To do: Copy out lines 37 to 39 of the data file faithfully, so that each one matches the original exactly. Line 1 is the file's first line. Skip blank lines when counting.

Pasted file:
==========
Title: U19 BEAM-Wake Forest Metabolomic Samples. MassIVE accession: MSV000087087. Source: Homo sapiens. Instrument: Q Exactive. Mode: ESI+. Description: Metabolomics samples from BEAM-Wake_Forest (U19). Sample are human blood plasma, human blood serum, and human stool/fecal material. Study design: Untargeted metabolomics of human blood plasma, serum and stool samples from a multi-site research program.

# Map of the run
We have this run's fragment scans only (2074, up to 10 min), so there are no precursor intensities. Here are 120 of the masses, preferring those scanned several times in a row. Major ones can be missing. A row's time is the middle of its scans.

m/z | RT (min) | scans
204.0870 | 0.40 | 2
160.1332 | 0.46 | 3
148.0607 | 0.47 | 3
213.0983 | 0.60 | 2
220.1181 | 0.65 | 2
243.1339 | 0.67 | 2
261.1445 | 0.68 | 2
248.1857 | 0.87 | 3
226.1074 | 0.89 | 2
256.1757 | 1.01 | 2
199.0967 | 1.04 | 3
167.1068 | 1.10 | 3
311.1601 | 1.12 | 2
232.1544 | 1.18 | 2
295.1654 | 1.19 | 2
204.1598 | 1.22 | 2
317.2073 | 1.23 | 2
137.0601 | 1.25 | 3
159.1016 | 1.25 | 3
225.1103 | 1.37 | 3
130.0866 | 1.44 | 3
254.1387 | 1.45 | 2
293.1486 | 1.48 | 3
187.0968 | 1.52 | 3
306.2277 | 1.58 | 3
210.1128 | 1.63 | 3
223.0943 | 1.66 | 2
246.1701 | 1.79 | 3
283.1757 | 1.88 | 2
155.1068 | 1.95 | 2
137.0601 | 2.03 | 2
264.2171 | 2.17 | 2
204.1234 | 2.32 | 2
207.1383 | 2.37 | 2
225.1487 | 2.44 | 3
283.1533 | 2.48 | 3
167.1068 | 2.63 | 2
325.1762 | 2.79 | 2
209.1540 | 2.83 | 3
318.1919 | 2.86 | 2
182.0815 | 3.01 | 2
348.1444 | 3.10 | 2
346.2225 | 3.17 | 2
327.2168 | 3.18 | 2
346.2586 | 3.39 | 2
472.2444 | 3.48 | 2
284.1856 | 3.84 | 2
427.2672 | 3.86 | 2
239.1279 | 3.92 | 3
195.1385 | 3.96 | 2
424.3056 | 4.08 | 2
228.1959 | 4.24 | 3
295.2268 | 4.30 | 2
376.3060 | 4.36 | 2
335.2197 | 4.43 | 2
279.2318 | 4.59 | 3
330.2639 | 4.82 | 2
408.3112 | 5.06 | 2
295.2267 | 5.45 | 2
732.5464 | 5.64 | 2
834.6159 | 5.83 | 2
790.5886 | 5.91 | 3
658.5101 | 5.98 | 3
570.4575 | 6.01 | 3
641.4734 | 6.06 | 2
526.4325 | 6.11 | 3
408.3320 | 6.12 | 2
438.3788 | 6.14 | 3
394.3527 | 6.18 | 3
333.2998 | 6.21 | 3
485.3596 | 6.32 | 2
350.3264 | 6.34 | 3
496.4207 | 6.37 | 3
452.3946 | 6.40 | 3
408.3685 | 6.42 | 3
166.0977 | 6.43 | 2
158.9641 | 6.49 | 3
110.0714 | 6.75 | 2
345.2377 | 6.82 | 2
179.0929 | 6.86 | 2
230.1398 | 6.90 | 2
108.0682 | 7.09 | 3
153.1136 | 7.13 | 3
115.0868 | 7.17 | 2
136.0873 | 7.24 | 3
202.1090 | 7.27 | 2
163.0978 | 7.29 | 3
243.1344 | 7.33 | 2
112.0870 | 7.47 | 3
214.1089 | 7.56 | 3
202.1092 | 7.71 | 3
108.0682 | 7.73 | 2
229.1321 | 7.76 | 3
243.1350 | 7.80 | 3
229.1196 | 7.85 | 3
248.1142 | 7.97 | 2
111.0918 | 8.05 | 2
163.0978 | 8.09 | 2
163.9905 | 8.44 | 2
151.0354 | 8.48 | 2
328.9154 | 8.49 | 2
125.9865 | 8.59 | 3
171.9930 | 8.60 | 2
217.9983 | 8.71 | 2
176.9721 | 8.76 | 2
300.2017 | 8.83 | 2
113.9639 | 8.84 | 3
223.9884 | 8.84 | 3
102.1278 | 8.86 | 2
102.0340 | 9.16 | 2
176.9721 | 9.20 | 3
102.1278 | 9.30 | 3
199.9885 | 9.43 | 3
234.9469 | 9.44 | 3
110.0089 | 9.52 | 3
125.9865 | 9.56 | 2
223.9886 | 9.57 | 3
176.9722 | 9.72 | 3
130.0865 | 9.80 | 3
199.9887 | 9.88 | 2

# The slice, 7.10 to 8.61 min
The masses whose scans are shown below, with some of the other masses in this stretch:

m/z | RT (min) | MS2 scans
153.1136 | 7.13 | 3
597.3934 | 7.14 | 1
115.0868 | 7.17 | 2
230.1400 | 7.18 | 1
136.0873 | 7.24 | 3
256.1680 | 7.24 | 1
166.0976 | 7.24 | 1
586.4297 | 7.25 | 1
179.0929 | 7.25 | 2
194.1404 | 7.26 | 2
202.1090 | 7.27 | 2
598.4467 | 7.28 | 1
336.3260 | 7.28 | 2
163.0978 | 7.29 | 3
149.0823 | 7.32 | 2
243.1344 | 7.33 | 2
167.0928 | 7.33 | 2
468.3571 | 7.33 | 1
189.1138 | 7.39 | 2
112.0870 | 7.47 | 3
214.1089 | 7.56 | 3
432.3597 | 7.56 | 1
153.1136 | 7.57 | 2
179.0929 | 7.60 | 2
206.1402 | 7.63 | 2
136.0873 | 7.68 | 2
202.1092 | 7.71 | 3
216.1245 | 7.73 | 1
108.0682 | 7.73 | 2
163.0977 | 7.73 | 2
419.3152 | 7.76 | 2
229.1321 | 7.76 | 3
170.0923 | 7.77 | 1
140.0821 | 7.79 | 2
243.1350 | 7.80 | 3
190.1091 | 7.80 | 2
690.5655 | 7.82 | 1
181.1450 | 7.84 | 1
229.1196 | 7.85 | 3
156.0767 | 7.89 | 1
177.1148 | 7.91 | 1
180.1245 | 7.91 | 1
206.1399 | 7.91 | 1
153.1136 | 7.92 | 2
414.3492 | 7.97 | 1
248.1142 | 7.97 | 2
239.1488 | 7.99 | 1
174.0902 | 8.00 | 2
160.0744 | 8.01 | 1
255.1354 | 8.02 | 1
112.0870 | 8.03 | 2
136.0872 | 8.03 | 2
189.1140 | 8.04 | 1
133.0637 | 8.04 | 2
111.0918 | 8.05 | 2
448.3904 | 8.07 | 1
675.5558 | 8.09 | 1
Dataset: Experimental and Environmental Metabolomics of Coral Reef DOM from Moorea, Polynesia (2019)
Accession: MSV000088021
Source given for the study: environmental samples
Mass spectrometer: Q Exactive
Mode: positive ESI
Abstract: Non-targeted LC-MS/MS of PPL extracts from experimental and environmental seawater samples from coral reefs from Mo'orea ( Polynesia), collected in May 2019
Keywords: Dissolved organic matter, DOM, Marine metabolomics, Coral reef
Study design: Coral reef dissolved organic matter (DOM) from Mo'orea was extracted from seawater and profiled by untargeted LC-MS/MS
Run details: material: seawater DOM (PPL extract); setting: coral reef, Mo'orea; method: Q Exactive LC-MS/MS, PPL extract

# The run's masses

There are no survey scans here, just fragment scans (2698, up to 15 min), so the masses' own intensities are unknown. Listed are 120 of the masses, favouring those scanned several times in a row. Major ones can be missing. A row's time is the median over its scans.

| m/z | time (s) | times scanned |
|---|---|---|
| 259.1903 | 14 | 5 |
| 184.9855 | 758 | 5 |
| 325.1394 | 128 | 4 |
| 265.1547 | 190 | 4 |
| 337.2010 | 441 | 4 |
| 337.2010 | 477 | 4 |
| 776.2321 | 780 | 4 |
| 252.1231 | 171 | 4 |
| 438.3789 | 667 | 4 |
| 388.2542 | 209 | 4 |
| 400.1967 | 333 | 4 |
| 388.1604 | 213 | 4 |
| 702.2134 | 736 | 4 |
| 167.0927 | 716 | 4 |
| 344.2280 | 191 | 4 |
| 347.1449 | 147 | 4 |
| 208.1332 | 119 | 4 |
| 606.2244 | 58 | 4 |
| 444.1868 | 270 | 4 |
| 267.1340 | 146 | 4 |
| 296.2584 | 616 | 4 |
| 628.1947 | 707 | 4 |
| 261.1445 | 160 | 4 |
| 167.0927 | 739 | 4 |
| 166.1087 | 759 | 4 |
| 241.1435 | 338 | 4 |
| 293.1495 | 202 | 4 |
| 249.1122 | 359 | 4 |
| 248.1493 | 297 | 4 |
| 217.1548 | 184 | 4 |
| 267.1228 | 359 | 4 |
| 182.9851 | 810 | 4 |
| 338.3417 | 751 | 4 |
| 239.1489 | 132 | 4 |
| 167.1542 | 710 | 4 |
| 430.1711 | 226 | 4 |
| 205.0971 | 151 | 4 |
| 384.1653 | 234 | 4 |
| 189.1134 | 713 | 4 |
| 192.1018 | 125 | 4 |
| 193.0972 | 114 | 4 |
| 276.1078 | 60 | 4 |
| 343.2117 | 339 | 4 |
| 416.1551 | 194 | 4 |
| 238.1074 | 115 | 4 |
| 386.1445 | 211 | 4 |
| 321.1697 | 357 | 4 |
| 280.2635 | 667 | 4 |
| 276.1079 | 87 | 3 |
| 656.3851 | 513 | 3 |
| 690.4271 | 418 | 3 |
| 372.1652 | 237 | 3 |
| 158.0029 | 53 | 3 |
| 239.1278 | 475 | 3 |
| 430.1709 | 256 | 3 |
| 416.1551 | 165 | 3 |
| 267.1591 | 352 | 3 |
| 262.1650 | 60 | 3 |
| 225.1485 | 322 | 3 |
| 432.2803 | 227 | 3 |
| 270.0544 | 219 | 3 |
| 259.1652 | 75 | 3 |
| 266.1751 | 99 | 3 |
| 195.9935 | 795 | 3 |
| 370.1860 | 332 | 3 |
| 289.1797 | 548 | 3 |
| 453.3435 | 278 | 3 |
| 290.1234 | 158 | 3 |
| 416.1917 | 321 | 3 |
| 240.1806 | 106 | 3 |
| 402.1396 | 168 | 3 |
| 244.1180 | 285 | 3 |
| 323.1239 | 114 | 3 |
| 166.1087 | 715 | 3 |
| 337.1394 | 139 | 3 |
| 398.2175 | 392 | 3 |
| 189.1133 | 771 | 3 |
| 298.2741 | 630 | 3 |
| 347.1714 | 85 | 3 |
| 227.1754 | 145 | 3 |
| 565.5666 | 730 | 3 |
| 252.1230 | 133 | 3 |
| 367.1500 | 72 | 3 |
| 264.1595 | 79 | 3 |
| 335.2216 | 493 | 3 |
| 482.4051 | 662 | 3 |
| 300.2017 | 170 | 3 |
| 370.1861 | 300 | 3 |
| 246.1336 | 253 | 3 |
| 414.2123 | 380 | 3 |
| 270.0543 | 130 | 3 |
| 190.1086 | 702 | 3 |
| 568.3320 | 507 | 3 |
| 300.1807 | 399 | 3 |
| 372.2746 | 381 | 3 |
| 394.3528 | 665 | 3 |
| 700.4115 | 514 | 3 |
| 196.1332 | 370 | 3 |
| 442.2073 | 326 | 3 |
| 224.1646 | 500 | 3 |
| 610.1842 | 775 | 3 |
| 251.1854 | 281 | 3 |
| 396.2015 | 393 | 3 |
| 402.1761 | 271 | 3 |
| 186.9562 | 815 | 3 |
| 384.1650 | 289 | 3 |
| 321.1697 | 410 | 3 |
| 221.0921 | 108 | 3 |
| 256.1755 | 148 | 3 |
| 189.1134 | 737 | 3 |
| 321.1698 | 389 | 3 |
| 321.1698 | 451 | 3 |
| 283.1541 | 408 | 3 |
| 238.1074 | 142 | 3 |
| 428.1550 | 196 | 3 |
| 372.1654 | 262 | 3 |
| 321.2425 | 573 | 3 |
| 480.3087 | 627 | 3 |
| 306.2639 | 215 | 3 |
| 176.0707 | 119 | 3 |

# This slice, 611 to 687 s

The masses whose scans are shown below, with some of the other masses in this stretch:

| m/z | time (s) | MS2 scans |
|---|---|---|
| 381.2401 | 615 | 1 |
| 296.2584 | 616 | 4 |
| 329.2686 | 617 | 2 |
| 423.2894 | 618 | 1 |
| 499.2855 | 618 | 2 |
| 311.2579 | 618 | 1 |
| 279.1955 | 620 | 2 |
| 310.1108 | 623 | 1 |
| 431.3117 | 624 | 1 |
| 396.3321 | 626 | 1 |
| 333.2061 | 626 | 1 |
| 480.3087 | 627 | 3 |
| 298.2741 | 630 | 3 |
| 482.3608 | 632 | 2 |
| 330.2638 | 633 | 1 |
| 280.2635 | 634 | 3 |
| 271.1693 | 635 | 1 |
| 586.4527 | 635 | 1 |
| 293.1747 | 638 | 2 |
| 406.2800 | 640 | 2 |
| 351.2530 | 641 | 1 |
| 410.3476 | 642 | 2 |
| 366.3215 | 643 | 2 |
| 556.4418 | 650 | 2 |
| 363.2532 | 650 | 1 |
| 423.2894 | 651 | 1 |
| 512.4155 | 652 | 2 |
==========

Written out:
204.1234 | 2.32 | 2
207.1383 | 2.37 | 2
225.1487 | 2.44 | 3